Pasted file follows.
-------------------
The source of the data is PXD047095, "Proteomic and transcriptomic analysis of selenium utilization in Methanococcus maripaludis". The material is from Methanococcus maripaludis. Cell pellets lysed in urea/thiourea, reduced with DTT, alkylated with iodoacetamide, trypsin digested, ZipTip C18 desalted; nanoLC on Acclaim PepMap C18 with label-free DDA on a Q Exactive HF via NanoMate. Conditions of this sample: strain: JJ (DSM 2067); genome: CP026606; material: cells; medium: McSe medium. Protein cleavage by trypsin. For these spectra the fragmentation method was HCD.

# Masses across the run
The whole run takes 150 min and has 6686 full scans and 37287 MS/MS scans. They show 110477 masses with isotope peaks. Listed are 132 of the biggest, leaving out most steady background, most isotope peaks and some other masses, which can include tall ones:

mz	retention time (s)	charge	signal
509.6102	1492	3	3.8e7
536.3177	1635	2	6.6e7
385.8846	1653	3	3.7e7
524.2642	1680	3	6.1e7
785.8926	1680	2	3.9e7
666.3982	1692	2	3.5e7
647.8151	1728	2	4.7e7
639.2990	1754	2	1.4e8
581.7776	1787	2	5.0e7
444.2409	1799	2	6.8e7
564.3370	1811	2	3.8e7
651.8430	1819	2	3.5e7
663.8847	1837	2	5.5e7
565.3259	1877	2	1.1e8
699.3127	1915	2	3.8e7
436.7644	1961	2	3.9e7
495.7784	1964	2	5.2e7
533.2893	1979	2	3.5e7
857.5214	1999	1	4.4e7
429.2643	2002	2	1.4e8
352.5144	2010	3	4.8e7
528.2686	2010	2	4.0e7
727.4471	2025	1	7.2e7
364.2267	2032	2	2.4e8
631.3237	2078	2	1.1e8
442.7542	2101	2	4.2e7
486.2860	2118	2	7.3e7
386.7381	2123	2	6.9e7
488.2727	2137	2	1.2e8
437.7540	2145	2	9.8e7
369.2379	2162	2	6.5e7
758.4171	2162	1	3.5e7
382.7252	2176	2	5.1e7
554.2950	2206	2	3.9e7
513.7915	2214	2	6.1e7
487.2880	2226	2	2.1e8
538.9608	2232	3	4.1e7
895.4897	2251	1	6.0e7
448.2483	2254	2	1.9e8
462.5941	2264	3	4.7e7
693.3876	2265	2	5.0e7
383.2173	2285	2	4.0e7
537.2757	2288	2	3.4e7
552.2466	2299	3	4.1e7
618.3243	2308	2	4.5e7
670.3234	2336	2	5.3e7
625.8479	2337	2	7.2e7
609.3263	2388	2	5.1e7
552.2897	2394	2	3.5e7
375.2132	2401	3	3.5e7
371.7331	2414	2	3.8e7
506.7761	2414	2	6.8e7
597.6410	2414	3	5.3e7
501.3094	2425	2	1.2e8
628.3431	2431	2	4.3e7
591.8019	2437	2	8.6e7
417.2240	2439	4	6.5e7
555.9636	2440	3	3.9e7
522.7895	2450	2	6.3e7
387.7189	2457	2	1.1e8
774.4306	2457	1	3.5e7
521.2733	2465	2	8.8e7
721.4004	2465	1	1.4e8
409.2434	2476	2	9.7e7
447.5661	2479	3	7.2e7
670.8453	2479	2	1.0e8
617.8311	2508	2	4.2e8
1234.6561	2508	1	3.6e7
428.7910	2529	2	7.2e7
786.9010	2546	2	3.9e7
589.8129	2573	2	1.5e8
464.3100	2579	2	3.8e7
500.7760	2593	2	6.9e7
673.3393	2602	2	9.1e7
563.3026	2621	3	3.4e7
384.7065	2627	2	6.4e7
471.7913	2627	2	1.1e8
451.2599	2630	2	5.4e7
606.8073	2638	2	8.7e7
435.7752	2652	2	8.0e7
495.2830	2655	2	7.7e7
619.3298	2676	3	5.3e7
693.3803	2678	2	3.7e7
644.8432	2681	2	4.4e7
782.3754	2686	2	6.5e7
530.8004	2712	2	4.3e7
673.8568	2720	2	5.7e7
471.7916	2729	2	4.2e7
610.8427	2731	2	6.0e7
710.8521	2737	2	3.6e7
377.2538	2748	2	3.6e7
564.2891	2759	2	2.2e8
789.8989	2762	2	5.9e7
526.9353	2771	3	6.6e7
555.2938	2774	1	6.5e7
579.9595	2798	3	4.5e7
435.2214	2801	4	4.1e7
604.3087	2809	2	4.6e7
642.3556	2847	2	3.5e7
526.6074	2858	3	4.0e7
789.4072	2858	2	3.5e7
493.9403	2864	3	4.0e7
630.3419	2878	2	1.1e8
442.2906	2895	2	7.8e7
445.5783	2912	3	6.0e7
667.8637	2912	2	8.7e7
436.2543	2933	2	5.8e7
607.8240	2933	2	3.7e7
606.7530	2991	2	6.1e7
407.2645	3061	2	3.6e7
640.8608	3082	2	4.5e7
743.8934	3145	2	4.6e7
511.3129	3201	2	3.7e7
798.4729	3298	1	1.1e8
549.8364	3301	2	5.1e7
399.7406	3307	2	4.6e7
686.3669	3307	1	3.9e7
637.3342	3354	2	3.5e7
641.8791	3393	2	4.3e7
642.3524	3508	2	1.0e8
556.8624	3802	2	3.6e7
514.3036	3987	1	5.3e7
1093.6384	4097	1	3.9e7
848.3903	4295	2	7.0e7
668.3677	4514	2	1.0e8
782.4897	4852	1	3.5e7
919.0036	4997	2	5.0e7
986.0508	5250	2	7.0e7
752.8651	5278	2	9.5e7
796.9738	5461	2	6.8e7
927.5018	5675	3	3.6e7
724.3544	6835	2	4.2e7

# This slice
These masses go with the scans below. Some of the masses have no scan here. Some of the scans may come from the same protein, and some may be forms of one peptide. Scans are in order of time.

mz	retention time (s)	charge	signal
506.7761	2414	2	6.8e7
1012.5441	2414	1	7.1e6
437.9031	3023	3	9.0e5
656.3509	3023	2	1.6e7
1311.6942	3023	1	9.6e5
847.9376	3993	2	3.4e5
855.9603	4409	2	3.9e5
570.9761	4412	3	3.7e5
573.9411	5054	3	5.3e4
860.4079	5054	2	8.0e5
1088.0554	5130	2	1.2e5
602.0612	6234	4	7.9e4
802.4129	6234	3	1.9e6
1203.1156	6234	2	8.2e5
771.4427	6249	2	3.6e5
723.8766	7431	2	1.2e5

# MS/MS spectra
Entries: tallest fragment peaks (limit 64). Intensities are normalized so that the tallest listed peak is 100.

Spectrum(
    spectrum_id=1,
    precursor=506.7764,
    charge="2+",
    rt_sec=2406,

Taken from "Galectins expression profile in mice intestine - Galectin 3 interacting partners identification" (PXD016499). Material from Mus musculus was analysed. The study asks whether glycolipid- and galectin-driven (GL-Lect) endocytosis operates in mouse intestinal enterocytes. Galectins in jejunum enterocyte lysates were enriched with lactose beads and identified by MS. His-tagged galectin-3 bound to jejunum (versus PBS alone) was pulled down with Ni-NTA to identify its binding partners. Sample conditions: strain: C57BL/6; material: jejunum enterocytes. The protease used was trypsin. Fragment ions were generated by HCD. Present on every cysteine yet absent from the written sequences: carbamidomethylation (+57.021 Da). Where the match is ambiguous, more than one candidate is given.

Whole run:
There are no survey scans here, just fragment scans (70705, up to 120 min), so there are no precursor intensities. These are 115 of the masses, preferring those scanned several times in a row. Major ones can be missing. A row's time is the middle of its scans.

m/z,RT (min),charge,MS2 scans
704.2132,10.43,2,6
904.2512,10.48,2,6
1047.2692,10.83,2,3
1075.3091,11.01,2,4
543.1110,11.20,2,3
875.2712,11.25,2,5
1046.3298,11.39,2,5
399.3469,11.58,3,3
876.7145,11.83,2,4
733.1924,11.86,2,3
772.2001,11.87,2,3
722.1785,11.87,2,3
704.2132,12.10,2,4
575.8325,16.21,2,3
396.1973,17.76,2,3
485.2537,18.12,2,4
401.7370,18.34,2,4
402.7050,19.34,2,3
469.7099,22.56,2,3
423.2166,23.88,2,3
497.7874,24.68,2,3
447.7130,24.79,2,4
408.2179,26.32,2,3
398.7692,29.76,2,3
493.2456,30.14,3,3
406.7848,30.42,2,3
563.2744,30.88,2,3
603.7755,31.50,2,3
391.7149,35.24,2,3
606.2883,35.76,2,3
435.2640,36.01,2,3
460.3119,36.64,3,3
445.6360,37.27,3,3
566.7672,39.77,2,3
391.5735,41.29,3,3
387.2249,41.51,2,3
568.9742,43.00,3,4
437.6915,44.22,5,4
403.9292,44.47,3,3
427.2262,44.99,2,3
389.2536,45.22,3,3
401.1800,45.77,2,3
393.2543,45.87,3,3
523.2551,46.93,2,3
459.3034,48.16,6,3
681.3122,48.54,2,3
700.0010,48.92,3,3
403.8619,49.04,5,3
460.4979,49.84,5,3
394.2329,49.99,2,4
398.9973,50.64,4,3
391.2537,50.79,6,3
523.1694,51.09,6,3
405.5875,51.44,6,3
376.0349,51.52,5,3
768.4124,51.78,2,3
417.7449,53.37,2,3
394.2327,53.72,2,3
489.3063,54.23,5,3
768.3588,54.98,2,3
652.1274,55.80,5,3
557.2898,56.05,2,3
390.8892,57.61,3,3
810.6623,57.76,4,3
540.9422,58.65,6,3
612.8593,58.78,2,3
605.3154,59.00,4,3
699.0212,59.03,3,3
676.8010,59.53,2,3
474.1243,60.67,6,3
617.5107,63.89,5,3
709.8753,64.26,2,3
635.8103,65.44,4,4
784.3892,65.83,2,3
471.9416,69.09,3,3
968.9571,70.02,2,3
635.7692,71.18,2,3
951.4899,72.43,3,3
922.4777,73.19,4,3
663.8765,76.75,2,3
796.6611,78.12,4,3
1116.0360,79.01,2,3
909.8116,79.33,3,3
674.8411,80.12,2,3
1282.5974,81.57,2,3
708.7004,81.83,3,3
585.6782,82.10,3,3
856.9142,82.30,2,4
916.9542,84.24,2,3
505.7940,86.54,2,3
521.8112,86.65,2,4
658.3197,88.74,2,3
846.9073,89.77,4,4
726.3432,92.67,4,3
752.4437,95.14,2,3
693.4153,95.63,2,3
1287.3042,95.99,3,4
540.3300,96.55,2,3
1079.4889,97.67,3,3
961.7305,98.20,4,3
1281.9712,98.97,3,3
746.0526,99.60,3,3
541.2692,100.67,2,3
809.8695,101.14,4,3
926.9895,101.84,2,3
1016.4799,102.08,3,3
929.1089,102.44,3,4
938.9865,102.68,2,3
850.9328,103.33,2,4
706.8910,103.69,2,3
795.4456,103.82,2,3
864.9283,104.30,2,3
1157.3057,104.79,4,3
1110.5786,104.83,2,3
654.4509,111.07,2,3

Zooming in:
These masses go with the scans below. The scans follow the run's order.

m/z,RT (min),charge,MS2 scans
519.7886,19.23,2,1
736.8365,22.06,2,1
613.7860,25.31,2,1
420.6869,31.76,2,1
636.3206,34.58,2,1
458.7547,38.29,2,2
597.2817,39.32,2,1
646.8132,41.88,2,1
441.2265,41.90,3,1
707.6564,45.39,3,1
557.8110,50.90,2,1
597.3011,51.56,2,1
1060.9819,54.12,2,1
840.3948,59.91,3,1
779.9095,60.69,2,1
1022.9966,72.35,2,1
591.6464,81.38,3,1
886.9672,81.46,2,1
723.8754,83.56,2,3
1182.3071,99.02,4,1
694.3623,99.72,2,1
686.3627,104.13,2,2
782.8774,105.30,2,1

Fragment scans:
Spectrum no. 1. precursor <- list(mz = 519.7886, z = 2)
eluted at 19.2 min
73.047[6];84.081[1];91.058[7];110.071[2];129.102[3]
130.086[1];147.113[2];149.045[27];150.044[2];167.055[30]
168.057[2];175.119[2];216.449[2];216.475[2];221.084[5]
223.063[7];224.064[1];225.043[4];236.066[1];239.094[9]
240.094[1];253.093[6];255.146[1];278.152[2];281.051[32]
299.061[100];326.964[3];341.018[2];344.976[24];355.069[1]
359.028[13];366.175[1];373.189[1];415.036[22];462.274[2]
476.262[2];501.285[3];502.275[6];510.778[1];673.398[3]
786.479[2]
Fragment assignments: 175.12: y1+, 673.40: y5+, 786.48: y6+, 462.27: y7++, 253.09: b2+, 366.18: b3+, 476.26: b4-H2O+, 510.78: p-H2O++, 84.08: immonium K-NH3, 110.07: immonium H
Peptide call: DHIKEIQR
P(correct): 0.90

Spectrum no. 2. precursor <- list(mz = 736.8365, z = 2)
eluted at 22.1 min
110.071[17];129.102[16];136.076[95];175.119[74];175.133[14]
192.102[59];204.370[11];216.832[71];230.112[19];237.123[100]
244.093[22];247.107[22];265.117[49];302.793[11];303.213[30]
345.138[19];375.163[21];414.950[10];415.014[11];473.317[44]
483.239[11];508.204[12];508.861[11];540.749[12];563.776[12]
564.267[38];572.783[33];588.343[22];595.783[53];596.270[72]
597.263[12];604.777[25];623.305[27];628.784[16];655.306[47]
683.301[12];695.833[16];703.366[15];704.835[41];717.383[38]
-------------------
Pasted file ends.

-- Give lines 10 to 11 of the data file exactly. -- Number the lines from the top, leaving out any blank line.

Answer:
666.3982	1692	2	3.5e7
647.8151	1728	2	4.7e7